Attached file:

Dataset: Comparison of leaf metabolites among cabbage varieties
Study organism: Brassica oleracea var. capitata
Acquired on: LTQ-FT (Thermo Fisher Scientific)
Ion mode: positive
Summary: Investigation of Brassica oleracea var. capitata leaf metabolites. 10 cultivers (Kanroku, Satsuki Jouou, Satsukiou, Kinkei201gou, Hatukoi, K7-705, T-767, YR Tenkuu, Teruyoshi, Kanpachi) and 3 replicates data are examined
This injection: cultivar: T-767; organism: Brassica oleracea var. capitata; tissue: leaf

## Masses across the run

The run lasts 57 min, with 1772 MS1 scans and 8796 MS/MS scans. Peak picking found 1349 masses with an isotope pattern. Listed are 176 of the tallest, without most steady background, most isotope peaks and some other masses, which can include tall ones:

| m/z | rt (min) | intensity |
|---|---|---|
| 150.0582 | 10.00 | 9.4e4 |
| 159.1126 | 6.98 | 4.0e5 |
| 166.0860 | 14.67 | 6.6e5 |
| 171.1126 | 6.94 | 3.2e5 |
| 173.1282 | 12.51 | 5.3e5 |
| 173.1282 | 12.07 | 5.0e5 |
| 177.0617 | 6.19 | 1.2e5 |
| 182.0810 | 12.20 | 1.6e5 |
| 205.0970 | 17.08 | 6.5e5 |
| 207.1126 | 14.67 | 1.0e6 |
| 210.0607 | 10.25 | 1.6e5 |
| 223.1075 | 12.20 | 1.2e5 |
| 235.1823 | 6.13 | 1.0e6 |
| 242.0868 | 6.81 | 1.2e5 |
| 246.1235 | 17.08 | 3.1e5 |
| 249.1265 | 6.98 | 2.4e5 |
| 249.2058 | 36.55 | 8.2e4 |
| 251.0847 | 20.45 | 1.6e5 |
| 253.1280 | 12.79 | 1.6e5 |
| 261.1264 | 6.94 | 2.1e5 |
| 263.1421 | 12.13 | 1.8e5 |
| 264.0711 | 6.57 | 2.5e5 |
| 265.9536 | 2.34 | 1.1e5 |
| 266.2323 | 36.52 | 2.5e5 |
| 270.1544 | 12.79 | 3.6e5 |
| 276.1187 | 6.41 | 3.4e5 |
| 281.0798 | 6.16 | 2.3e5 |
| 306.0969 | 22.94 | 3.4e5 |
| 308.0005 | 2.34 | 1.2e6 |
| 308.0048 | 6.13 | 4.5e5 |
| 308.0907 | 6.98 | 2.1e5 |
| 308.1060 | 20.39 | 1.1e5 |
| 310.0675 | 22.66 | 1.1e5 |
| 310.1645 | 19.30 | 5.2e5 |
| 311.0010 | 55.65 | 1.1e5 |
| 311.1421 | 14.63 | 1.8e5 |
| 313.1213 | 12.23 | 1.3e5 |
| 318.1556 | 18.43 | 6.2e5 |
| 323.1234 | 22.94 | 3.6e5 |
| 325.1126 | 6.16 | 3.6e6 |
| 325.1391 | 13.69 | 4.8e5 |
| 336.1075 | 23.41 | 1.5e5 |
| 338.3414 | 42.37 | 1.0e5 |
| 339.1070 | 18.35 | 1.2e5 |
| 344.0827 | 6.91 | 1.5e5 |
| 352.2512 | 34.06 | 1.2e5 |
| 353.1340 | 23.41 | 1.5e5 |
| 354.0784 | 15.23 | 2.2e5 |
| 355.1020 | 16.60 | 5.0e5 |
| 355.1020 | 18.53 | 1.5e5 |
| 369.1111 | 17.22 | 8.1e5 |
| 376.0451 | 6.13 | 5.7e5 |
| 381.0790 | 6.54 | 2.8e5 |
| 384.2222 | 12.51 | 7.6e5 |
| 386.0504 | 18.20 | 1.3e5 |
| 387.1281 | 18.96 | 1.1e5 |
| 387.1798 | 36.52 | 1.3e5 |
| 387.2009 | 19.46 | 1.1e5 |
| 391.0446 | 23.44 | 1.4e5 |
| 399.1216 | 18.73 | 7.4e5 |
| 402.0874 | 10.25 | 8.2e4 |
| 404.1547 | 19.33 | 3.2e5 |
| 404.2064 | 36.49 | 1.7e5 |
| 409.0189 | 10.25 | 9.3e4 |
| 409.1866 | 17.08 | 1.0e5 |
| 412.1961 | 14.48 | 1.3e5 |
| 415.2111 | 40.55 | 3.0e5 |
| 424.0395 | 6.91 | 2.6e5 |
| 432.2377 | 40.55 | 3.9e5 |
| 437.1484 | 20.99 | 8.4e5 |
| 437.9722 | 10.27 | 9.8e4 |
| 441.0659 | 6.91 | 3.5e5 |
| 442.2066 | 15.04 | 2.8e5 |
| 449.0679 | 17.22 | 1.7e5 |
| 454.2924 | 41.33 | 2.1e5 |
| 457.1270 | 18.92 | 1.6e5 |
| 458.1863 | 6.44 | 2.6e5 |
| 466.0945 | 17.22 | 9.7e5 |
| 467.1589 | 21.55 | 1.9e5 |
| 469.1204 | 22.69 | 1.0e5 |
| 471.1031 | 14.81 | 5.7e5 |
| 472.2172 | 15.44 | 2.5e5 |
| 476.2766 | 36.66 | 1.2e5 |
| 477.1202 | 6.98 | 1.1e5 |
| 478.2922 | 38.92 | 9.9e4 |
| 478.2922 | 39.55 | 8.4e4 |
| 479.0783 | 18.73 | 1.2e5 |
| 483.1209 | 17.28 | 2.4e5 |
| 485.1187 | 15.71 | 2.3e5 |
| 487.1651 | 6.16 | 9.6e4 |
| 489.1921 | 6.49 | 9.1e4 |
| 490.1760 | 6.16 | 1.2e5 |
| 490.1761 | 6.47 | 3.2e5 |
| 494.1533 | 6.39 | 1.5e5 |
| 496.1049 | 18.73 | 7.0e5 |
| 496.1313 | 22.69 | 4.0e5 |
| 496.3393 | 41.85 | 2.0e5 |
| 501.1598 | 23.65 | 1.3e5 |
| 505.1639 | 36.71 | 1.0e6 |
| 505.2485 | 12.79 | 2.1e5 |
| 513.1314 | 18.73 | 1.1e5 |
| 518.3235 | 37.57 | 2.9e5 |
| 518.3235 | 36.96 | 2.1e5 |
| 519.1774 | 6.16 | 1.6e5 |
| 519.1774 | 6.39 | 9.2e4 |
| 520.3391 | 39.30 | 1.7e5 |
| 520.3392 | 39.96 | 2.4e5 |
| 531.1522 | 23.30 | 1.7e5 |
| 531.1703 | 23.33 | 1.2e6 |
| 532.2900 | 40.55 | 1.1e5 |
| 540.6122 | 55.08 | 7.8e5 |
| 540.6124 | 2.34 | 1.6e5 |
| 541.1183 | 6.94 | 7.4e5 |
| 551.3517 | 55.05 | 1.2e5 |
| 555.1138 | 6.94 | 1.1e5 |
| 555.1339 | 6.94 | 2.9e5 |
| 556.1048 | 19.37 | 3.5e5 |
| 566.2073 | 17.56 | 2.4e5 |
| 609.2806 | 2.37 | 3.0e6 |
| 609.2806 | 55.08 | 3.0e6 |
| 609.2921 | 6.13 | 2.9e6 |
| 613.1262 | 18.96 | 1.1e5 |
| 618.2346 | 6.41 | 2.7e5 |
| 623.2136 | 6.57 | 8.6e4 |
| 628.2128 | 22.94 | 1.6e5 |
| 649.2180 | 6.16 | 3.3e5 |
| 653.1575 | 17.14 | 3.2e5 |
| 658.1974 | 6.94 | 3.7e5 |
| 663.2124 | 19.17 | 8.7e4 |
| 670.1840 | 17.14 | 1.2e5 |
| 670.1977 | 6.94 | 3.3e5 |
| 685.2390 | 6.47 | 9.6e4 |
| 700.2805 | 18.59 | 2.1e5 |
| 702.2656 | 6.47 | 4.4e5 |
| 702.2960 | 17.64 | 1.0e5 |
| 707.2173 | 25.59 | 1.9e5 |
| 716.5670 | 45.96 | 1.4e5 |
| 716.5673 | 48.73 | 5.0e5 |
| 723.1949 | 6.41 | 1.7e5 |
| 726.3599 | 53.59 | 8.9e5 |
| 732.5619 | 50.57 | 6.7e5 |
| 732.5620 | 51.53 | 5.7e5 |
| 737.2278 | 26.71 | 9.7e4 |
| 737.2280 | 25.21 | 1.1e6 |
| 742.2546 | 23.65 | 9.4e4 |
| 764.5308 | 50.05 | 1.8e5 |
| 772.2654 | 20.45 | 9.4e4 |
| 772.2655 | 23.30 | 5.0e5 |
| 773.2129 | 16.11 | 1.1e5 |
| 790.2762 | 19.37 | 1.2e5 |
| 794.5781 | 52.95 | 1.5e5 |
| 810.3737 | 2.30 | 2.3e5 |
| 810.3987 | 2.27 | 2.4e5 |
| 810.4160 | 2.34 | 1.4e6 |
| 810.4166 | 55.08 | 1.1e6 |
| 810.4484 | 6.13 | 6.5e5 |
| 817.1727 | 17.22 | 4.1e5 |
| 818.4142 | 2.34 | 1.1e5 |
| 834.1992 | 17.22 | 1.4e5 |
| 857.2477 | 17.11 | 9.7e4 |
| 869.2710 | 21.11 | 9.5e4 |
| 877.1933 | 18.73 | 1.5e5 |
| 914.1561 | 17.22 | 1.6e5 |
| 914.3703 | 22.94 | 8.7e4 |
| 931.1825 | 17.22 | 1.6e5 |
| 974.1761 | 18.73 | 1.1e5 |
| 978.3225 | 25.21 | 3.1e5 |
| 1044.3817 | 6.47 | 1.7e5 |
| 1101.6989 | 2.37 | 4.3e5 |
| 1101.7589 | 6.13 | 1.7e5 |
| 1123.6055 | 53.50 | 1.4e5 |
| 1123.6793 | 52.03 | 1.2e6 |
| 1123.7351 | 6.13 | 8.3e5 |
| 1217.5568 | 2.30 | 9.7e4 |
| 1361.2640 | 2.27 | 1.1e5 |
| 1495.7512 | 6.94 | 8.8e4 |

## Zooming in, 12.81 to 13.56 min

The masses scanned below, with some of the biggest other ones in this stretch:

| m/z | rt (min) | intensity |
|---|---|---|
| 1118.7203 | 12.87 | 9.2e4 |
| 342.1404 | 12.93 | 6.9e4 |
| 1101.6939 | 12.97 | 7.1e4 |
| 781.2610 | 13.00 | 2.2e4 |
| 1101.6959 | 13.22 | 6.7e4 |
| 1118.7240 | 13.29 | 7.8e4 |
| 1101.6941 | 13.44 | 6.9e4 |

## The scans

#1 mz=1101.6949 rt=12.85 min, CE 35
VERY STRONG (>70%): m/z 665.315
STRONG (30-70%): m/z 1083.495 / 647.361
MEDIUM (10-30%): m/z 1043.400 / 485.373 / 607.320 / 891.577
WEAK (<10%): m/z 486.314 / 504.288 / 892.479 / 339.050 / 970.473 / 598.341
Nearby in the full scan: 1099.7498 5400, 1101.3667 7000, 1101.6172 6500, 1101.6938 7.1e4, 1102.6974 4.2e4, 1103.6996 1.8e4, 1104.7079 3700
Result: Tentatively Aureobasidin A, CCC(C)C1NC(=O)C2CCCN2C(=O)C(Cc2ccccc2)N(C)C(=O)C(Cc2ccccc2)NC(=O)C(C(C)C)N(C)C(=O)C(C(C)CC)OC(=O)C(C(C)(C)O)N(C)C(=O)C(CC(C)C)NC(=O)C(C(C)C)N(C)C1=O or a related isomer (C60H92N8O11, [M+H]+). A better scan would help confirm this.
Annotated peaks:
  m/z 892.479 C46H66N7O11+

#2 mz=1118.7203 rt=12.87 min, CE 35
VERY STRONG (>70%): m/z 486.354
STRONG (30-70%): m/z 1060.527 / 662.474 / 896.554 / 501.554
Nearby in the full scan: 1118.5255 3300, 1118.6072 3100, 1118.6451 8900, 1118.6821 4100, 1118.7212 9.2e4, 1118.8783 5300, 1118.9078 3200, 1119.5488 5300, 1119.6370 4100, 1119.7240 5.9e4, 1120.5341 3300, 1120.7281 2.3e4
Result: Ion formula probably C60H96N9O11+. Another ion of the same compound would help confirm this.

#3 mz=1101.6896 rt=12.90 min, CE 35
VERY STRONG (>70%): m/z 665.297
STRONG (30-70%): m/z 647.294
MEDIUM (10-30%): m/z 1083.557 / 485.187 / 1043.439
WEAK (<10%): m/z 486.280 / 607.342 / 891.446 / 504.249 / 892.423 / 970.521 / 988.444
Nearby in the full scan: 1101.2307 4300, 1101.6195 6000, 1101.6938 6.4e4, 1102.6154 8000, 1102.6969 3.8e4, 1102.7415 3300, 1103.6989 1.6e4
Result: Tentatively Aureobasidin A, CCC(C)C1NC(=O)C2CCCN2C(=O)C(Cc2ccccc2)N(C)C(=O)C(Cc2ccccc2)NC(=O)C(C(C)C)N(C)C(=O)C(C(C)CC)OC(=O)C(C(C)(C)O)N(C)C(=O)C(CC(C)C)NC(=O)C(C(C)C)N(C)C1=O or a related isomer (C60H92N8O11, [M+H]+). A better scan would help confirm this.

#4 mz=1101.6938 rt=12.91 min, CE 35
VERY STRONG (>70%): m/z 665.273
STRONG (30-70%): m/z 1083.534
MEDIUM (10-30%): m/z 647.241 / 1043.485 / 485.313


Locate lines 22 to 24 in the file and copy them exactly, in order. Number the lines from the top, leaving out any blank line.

| 223.1075 | 12.20 | 1.2e5 |
| 235.1823 | 6.13 | 1.0e6 |
| 242.0868 | 6.81 | 1.2e5 |